Phillip Island and the Bunurong People


The Bunurong people are members of the Koolin nation, inhabitants of this land for about 40,000 years.

Their land covered from what is now the city of Melbourne across to Gippsland in the east.

During the summer months the Bunurong People would come to Phillip Island by bark canoe, aware of the rich variety of foods available.

Swan Lake, with its supply of fresh water, was a popular camping spot.

Black (Swamp) Wallaby was hunted for food

Swamp Wallaby

Phillip Island animals which could be hunted for food included black (swamp) wallaby, possum, seals and echidna.

In summer, mutton birds (Short tailed shearwaters) had returned from their annual migration to Siberia, and numbered thousands in the rookeries along the south coast of the island – just as they do today.

Huge Cape Barren geese were plentiful as well as other birds such as swans and types of parrots. Eggs were also collected and eaten cooked.

The sea provided fish and shellfish, especially abalone.

Middens (piles of empty shells) have been found in sand dunes near Forrest Caves beach.

Plants were a great food source.

Today sometimes called "bush tucker", the Rhyll Trout & Bush Tucker Farm on Phillip Island has replantings of native species and also prepares some foods using these plants.

Native spinach (Warrigal greens) was abundant. Ignored by later, white inhabitants for so long, this plant is now a popular and fashionable food!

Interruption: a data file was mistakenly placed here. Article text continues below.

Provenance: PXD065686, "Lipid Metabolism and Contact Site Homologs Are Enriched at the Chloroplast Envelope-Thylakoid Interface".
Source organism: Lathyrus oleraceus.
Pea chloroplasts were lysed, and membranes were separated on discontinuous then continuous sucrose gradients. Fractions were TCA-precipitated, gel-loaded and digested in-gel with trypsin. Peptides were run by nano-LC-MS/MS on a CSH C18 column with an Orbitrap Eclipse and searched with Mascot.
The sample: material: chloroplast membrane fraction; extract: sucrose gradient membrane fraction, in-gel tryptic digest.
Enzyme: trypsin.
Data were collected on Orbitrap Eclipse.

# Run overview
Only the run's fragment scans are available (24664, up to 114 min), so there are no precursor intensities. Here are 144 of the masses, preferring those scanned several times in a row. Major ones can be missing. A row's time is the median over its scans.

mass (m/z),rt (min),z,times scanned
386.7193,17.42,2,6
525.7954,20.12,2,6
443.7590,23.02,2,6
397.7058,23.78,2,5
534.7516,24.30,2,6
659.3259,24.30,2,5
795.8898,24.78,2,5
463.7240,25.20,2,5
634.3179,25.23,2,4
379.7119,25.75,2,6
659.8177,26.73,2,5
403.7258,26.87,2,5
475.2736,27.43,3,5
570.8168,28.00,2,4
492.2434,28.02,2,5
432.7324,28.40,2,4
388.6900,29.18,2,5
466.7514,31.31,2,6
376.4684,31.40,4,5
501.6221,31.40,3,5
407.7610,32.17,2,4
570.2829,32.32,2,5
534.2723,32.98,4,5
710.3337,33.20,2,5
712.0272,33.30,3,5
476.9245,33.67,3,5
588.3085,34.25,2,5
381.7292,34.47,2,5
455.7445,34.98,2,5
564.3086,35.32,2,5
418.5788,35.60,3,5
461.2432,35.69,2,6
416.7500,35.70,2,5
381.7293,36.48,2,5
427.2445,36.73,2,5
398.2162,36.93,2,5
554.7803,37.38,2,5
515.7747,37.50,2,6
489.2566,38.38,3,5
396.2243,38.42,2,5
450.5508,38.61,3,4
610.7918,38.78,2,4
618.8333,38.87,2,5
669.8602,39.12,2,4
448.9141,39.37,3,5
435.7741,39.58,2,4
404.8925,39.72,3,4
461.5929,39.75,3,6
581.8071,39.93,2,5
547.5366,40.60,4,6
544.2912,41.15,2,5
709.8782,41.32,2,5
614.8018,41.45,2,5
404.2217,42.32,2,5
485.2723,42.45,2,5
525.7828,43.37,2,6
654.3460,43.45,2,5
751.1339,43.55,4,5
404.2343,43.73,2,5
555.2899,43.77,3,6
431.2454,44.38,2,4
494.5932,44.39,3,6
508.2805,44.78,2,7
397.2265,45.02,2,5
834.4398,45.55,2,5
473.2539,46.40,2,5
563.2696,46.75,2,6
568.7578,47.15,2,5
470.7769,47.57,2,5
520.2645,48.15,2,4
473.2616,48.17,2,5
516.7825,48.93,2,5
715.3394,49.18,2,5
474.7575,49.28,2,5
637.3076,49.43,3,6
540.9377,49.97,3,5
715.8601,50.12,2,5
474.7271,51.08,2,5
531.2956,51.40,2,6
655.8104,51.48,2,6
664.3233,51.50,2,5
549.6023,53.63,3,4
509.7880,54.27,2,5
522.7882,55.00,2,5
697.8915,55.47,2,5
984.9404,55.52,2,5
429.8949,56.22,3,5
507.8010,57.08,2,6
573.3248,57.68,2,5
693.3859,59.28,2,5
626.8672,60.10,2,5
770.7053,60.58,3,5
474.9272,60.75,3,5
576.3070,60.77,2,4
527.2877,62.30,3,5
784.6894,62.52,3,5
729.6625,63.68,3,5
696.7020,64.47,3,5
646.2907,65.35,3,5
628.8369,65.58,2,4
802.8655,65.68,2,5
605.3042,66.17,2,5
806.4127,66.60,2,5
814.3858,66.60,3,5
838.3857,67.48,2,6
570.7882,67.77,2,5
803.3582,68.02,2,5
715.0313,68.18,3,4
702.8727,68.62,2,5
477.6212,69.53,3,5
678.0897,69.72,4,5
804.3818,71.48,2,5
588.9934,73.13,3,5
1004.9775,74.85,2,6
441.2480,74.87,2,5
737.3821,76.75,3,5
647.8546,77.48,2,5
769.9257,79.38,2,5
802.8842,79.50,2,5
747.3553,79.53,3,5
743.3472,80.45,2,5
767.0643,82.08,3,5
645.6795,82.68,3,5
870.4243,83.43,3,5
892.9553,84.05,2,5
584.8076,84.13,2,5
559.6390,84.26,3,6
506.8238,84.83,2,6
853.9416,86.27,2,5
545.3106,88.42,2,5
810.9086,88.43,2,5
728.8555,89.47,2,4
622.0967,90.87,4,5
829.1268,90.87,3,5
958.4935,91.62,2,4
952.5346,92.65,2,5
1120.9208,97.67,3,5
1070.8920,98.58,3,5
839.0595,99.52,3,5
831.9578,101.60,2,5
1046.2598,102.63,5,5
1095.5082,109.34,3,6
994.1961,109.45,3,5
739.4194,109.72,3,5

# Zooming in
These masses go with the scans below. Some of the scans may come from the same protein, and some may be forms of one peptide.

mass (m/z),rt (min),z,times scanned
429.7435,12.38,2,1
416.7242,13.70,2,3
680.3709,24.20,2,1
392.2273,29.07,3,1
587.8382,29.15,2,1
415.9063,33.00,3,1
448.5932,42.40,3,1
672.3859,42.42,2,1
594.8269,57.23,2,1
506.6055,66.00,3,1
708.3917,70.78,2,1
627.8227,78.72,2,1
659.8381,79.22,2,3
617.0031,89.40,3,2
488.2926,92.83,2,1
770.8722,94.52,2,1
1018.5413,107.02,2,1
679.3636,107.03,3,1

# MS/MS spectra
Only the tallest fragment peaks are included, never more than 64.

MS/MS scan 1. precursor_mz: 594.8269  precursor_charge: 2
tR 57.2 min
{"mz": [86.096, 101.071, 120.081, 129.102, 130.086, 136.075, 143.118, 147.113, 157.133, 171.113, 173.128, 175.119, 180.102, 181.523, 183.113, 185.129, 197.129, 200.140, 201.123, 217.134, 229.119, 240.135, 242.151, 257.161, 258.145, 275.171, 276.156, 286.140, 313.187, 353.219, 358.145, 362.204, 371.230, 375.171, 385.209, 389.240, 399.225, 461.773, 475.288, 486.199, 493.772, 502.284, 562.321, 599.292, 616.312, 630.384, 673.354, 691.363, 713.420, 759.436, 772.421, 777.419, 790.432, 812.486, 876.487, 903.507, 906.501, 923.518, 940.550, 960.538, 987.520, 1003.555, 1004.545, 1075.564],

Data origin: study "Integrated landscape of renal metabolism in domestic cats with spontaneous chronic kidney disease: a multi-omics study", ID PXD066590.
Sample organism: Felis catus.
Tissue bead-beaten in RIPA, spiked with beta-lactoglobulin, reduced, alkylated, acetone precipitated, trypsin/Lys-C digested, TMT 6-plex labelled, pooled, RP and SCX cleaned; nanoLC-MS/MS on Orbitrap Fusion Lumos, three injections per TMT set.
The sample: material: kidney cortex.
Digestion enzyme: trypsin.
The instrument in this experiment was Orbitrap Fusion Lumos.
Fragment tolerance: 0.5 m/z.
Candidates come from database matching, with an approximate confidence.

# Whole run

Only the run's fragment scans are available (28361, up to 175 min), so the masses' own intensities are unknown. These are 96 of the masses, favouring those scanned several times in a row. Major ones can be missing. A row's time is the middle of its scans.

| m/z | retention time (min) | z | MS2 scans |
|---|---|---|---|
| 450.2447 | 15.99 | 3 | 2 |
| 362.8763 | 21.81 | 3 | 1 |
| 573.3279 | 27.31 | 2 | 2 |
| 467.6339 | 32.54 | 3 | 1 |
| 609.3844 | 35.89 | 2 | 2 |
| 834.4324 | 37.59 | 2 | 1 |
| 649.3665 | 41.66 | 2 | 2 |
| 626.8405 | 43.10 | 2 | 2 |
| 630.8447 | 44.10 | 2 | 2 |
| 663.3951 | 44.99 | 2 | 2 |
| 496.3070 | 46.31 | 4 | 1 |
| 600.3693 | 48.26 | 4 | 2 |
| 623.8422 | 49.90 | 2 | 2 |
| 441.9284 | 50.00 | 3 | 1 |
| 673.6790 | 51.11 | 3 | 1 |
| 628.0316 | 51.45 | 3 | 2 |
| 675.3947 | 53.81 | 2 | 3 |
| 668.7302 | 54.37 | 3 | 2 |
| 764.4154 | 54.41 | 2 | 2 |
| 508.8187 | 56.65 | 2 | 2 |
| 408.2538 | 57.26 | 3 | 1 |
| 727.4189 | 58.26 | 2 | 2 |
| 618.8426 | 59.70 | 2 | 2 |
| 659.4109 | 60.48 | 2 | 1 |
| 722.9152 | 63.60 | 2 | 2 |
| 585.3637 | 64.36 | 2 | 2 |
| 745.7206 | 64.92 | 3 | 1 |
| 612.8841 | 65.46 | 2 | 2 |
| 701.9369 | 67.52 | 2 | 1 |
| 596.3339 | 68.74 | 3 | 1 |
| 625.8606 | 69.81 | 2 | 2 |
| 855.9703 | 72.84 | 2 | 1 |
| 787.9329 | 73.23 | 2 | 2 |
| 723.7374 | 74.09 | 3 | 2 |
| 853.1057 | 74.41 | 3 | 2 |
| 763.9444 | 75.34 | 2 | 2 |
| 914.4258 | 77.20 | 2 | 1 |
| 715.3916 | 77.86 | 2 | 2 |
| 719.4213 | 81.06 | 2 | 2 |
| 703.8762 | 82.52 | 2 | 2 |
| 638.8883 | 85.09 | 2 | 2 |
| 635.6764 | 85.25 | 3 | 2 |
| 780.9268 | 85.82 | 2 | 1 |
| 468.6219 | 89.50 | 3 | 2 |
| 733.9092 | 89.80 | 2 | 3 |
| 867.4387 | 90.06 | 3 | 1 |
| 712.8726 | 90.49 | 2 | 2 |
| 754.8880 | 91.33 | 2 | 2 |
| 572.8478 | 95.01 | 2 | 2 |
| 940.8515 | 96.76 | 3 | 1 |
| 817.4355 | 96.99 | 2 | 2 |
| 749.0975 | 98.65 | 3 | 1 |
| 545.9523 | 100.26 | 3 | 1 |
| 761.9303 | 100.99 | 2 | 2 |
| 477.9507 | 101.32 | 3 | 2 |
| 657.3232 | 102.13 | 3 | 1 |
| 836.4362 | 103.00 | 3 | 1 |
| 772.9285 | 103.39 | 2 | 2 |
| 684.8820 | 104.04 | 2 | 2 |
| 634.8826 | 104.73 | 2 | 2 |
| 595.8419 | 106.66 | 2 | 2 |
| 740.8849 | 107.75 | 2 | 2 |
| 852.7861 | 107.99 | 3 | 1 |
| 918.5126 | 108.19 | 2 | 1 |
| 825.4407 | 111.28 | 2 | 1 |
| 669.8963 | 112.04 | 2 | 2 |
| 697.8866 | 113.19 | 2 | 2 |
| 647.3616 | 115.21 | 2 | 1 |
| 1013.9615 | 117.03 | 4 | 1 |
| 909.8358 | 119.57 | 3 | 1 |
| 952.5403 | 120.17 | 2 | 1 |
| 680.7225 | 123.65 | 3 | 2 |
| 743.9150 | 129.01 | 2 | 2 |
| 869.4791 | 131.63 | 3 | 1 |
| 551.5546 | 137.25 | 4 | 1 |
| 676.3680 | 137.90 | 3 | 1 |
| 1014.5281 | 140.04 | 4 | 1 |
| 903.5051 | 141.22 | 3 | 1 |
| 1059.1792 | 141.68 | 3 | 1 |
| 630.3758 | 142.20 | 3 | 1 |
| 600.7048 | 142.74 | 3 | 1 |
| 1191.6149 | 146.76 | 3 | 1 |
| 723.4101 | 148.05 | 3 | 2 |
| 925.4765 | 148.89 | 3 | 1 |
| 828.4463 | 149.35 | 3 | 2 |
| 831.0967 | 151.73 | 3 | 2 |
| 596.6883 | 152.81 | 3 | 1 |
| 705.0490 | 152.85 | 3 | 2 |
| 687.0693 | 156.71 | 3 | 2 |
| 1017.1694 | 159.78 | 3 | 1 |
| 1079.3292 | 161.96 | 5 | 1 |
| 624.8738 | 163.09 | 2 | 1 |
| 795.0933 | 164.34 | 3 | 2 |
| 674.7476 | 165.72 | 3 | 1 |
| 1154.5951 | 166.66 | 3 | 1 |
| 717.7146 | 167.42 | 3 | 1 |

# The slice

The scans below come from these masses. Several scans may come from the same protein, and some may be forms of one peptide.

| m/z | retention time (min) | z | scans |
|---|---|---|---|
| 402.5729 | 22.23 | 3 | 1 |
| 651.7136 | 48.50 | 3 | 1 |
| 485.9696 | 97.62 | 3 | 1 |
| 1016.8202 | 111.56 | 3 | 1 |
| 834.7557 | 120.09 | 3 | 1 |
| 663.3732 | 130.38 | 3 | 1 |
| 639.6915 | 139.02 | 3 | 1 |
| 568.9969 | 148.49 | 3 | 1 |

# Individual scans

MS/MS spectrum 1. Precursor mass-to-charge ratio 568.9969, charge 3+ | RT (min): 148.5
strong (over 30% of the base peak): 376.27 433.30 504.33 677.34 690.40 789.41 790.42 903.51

Gum and sap from wattles and eucalypts, as well as Banksia blossoms, were dissolved in water to make sweet drinks.

Seeds and fruits from Pale flax lily, Coastal wattle, and Coast beard-heath provided variety in the diet of the Bunurong people.

Yams were an important food source. Similar to sweet potato, yams were roasted over hot coals.

Some plants were used for medicinal purposes.

Of importance was the bark of the Golden wattle which is high in tannin. Oil from the Round leaf mint plant was made into a strong peppermint tea.

Banksia blossoms

Banksia

Trees and plants were used to make hunting equipment and food gathering implements.

Gum from the Black wattle was mixed with ash to seal bark buckets, and to attach spear heads to shafts.

The thick layered papery bark from Melaleuca trees was used to wrap food before it was cooked over hot coals. The straight trunks were perfect for spears and digging sticks.

Sheoak trees, with a hard wood, were used to make boomerangs.

Baskets, mats and fish traps were made from Spiny-headed mat rush.

Paperbark forest

Paperbark Trees

But this lifestyle and culture could not last.

Phillip Island was discovered by George Bass in 1798 and white people began to settle in the Westernport area. With white people came diseases such as small pox and measles which decimated the Aboriginal communities.

Sealers came to hunt the plentiful seals and took Bunurong women. This caused huge societal problems for the clans and disrupted how communities functioned.

Bark from the Black wattle was used in tanning in Melbourne and stands of this tree were destroyed. Black wattle was an important source of food and medicine for the Bunurong people and its loss had a severe impact on their lives.

European settlers in the Westernport area began arriving in earnest around the 1840’s, causing more dispossession of the Bunurong people’s land.

Click here to learn about Australian Aboriginal Art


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